• All Weather Thermal Blanket – Rugged, heavy duty thermal blanket for emergency use. Much thicker than an emergency blanket. Also use for overhead shelter or ground cover.

If you spare the room, include one change of clothing for each family member, plus several pairs of underwear and socks, nothing boost morale more than a fresh pair of socks!

More On Clothing

Hiking Shoes – Perfect For the survival backpack

The type of clothing is very similar to what you would pack for a weekend backpacking trip. This is also often the best way to test you’ve packed the right stuff. Better to find out in a low stress environment rather than when you’re fighting for your life!

Here’s a sample of some suggested stuff:

  • A pair of sturdy boots or shoes
  • A pair of long pants, I recommend cargo style here
  • 2 Pairs of socks wool makes the best socks
  • 2 Shirts go for long and short sleeve
  • A Jacket that is both warm and offers protection from the elements
  • Warm underwear
  • A hat

Fire Starting

  • Windproof Matches – Strong flame stands up to the wind – Waterproof. 1 box of 20.
  • Magnesium Fire Starter Uses magnesium as flame source of 5400° F. One fire starter should provide sufficient shavings to start dozens of fires. The spark will ignite any form of tinder.

Signal

  • Rescue Signal Mirror – You can flash overhead aircraft, boats out to sea, or people from the next ridge over.
  • Rescue Howler Whistle – Blow the whistle instead of yelling your lungs out. A whistle carries further and you won’t get tired.

First Aid

The contents of a First Aid Kit is the subject of another whole article. Like packing your own bug out bag I recommend that you create your own First Aid Kit instead of buying a prepackaged one. Building your own first aid kit gives you an intimate knowledge of what it contains and how to use it.

Gear

 

Hygiene and Sanitation

When you aren’t sure how long you will be without power or utilities, the simple act of freshening up can boost your morale.

  • Razors
  • Multi-Purpose Soap,Shampoo,Shave Cream
  • Toothbrush w/Case
  • Toothpaste
  • Face Cloths
  • Wet Wipes
  • Sanitary Pads (also useful for large wounds)
  • Personal Tissue Rolls

Boredom

  • Notepad
  • Pencil
  • Deck of playing cards for entertainment

So, Where Are You Going To Bug Out To?

It’s one thing to have a fully prepared survival backpack, however when you grab it where are you planning to run to?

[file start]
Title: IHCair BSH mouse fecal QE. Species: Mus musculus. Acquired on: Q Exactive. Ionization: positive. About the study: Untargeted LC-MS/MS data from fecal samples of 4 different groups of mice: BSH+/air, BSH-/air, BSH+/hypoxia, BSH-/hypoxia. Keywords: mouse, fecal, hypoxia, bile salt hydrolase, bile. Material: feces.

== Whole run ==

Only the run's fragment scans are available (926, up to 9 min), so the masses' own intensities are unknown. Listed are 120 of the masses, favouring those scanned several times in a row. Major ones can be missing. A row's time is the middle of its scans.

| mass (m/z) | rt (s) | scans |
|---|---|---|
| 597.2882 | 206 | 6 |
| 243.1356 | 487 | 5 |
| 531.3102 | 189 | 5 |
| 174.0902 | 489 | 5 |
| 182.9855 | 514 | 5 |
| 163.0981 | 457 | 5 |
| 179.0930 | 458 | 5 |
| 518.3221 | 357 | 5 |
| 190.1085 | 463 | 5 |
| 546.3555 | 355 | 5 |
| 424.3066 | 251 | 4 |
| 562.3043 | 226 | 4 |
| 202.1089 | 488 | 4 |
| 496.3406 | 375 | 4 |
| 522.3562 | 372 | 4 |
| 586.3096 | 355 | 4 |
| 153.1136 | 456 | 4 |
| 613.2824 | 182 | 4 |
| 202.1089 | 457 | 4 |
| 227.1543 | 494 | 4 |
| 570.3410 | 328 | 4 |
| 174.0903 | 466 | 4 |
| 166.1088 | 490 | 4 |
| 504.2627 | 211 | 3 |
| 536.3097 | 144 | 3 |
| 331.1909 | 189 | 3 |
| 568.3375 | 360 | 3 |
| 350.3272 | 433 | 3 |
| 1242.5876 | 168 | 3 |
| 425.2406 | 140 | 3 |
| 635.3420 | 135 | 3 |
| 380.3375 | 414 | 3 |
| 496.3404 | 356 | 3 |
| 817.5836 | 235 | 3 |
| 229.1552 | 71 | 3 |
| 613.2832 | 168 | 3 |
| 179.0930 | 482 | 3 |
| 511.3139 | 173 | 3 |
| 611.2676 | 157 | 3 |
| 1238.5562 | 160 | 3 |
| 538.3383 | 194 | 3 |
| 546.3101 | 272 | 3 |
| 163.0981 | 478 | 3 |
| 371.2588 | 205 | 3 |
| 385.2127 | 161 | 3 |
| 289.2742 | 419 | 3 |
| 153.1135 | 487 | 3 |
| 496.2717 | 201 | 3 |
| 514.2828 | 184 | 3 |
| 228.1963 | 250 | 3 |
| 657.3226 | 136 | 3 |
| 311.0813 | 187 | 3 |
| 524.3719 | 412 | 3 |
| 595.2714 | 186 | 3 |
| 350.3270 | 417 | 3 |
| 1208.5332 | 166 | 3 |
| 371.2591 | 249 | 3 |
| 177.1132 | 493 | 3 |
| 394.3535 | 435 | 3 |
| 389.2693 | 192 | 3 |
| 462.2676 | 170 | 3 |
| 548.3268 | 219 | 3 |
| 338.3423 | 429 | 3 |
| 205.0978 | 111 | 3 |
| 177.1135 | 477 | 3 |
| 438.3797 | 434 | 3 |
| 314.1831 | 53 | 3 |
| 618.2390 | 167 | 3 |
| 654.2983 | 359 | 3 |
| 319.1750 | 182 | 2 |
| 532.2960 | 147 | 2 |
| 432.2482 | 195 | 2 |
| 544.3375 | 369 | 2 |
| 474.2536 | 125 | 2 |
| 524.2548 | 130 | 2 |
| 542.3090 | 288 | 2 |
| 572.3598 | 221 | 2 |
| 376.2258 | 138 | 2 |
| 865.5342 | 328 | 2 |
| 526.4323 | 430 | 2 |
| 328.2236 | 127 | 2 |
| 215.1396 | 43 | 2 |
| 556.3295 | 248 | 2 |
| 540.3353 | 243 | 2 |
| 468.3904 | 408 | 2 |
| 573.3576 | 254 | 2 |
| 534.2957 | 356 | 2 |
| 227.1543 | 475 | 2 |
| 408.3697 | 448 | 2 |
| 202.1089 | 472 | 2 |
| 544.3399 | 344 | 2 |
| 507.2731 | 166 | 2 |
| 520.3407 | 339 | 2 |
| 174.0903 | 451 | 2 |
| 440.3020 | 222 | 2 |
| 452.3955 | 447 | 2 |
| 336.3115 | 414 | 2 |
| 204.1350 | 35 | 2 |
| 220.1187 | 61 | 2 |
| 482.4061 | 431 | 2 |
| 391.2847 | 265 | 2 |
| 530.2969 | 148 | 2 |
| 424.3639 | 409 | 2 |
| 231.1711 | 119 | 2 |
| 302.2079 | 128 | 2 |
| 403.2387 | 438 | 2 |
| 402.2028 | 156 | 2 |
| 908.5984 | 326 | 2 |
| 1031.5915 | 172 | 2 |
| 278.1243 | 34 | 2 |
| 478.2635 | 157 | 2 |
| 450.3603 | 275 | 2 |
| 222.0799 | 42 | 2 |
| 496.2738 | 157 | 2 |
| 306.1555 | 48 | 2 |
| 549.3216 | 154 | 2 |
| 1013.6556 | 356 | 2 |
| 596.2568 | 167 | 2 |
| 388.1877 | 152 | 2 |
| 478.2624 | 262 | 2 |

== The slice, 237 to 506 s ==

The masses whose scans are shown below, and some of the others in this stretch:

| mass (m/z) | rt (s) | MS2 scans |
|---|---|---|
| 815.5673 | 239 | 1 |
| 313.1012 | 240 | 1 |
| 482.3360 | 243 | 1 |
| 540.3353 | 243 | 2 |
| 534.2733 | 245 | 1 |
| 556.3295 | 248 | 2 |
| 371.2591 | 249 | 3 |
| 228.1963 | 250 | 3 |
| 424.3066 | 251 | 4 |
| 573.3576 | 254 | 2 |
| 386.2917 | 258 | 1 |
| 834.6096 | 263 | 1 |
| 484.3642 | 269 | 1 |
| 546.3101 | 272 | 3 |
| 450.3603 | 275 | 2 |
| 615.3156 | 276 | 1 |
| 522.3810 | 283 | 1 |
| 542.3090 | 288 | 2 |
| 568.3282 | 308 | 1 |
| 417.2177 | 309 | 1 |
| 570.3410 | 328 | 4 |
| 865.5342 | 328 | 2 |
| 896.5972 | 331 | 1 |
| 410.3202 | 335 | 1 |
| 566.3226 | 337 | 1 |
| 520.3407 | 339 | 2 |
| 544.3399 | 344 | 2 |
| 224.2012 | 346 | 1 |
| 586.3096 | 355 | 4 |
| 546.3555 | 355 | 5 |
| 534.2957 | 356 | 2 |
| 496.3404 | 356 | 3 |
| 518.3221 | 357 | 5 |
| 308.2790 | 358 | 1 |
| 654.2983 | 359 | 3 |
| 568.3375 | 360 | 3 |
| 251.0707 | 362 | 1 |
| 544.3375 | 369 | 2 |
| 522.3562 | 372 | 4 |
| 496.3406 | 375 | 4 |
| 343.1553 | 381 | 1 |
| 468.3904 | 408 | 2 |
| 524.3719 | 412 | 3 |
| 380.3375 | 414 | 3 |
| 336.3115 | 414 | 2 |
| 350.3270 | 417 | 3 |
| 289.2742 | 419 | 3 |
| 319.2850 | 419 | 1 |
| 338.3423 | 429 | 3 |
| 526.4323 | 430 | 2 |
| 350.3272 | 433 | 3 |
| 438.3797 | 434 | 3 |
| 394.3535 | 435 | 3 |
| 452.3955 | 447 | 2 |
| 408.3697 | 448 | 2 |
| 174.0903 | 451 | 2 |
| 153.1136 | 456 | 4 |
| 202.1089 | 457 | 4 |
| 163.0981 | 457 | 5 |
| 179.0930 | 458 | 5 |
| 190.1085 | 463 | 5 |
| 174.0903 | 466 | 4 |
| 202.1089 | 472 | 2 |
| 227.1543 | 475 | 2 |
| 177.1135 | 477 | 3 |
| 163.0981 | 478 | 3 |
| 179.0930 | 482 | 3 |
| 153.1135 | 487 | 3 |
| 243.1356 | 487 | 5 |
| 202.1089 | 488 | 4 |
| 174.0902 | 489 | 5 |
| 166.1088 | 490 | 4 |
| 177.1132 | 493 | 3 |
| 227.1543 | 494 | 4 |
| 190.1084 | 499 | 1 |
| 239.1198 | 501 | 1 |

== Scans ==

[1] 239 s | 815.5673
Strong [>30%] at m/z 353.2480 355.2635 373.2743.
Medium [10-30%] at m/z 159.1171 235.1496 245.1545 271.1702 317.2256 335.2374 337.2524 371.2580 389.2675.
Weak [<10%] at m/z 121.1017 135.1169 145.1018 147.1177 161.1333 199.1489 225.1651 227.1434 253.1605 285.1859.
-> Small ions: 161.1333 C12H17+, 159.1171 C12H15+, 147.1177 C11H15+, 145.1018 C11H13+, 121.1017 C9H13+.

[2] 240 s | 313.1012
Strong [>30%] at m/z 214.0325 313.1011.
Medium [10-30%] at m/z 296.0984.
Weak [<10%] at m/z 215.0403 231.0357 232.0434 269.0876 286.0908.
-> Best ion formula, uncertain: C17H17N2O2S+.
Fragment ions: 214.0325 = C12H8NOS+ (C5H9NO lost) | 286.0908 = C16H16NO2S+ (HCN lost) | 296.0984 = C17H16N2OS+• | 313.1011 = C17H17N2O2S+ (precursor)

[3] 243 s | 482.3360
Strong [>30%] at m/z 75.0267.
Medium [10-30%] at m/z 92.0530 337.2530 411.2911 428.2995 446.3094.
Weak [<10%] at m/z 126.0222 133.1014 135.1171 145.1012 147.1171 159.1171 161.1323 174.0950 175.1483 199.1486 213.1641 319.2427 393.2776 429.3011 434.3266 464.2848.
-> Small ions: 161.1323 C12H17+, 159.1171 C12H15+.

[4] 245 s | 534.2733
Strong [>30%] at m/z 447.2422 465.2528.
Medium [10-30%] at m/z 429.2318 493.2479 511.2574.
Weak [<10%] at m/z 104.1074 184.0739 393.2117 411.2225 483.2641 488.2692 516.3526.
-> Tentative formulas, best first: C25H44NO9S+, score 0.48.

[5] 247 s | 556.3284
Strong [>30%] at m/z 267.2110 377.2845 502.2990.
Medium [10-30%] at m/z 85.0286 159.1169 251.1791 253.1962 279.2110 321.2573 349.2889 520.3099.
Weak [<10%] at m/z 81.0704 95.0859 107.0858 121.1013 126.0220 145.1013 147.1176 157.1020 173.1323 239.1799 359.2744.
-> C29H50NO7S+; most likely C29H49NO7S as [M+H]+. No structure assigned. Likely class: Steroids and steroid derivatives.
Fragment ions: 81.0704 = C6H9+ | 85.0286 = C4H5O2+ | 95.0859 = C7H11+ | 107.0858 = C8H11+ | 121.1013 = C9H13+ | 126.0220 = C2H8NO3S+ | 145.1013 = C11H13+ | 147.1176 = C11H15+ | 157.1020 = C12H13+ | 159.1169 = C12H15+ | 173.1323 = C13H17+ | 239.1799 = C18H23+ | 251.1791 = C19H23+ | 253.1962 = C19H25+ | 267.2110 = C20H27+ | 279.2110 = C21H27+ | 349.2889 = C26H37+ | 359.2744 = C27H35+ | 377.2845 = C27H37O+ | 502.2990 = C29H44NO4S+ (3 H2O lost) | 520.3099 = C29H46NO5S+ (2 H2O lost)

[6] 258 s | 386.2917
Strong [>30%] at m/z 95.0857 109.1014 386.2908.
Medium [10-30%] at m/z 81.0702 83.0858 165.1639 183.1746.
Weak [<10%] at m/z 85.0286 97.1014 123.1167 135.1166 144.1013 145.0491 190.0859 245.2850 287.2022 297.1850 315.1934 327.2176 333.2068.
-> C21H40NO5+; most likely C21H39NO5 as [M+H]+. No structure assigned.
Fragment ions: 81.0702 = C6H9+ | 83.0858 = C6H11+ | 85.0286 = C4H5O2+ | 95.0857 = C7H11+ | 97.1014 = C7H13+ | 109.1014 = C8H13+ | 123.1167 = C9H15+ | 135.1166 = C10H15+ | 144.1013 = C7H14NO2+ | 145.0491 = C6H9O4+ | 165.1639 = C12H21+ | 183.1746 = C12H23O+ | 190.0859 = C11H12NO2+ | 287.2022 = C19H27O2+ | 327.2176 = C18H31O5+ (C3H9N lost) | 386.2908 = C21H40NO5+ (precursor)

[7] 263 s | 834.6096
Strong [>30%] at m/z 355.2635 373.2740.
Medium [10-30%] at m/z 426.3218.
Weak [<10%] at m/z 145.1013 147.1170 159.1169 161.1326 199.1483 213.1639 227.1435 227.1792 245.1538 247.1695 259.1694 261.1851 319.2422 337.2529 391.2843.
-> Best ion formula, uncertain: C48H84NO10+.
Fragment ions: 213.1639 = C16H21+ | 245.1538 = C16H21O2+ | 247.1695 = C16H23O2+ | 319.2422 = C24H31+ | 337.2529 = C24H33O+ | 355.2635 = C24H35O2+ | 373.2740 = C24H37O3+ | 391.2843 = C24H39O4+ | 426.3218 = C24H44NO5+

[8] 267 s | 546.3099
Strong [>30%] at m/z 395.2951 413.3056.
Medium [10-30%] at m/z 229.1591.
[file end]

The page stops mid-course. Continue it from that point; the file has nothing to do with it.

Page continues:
Here’s some things to think about:

  • Do you have a property? Do you own an assest that is in a reasonably safe place out of a major city? If not can you identify a part of reserve?
  • Have you done a recon on the area? Can you just turn up there? is it a difficult journey on foot?

Obviously you can’t just descend on an existing families house you might get a less than warm reception. Plan around this find a neutral place that you can go if “bugging out” is part of your plan.

Direction and way finding

Forget the fancy GPS they may not work, you’ll need to refer back to a good ol’ map. For this you’ll need maps of the local area and routes selected and highlighted. Add a good quality manual compass to your equipment.

Practice And Test

Finally, once you’ve assembled your kit and decided on a number of evacuation plans you’ll need to test your gear out. The best way to do this is go camping and do a “mock” survival situation. See if you can live from your survival backpack for two days. Use the food, drink the water, use the tools and give everything a good going over.

By creating a survival backpack, planning an evacuation plan and testing all your kit if the time does come to “bug out” you’ll have the best possible chance.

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NRA Certified Instructor Tim Hallinan there! I’m Andy. I grew up in Massachusetts – one of the states that hates firearms the most. Growing up, I was never allowed to own even a squirt gun, a BB gun, go hunting, or be around anyone with guns. Today, both my mother and father have a concealed weapon permit. What a change! I moved from Massachusetts to Florida when I was 18 years old and was introduced to a life of firearms. Guns were completely foreign to me, but I started visiting ranges and practicing marksmanship. As soon as I hit 21 I received my concealed carry permit from a local gun shop here in Inverness, FL and I’ve always had a knack for training others. “Today, my mission is simple – to help arm the community to make sure that criminals and kooks are not the only ones with guns.”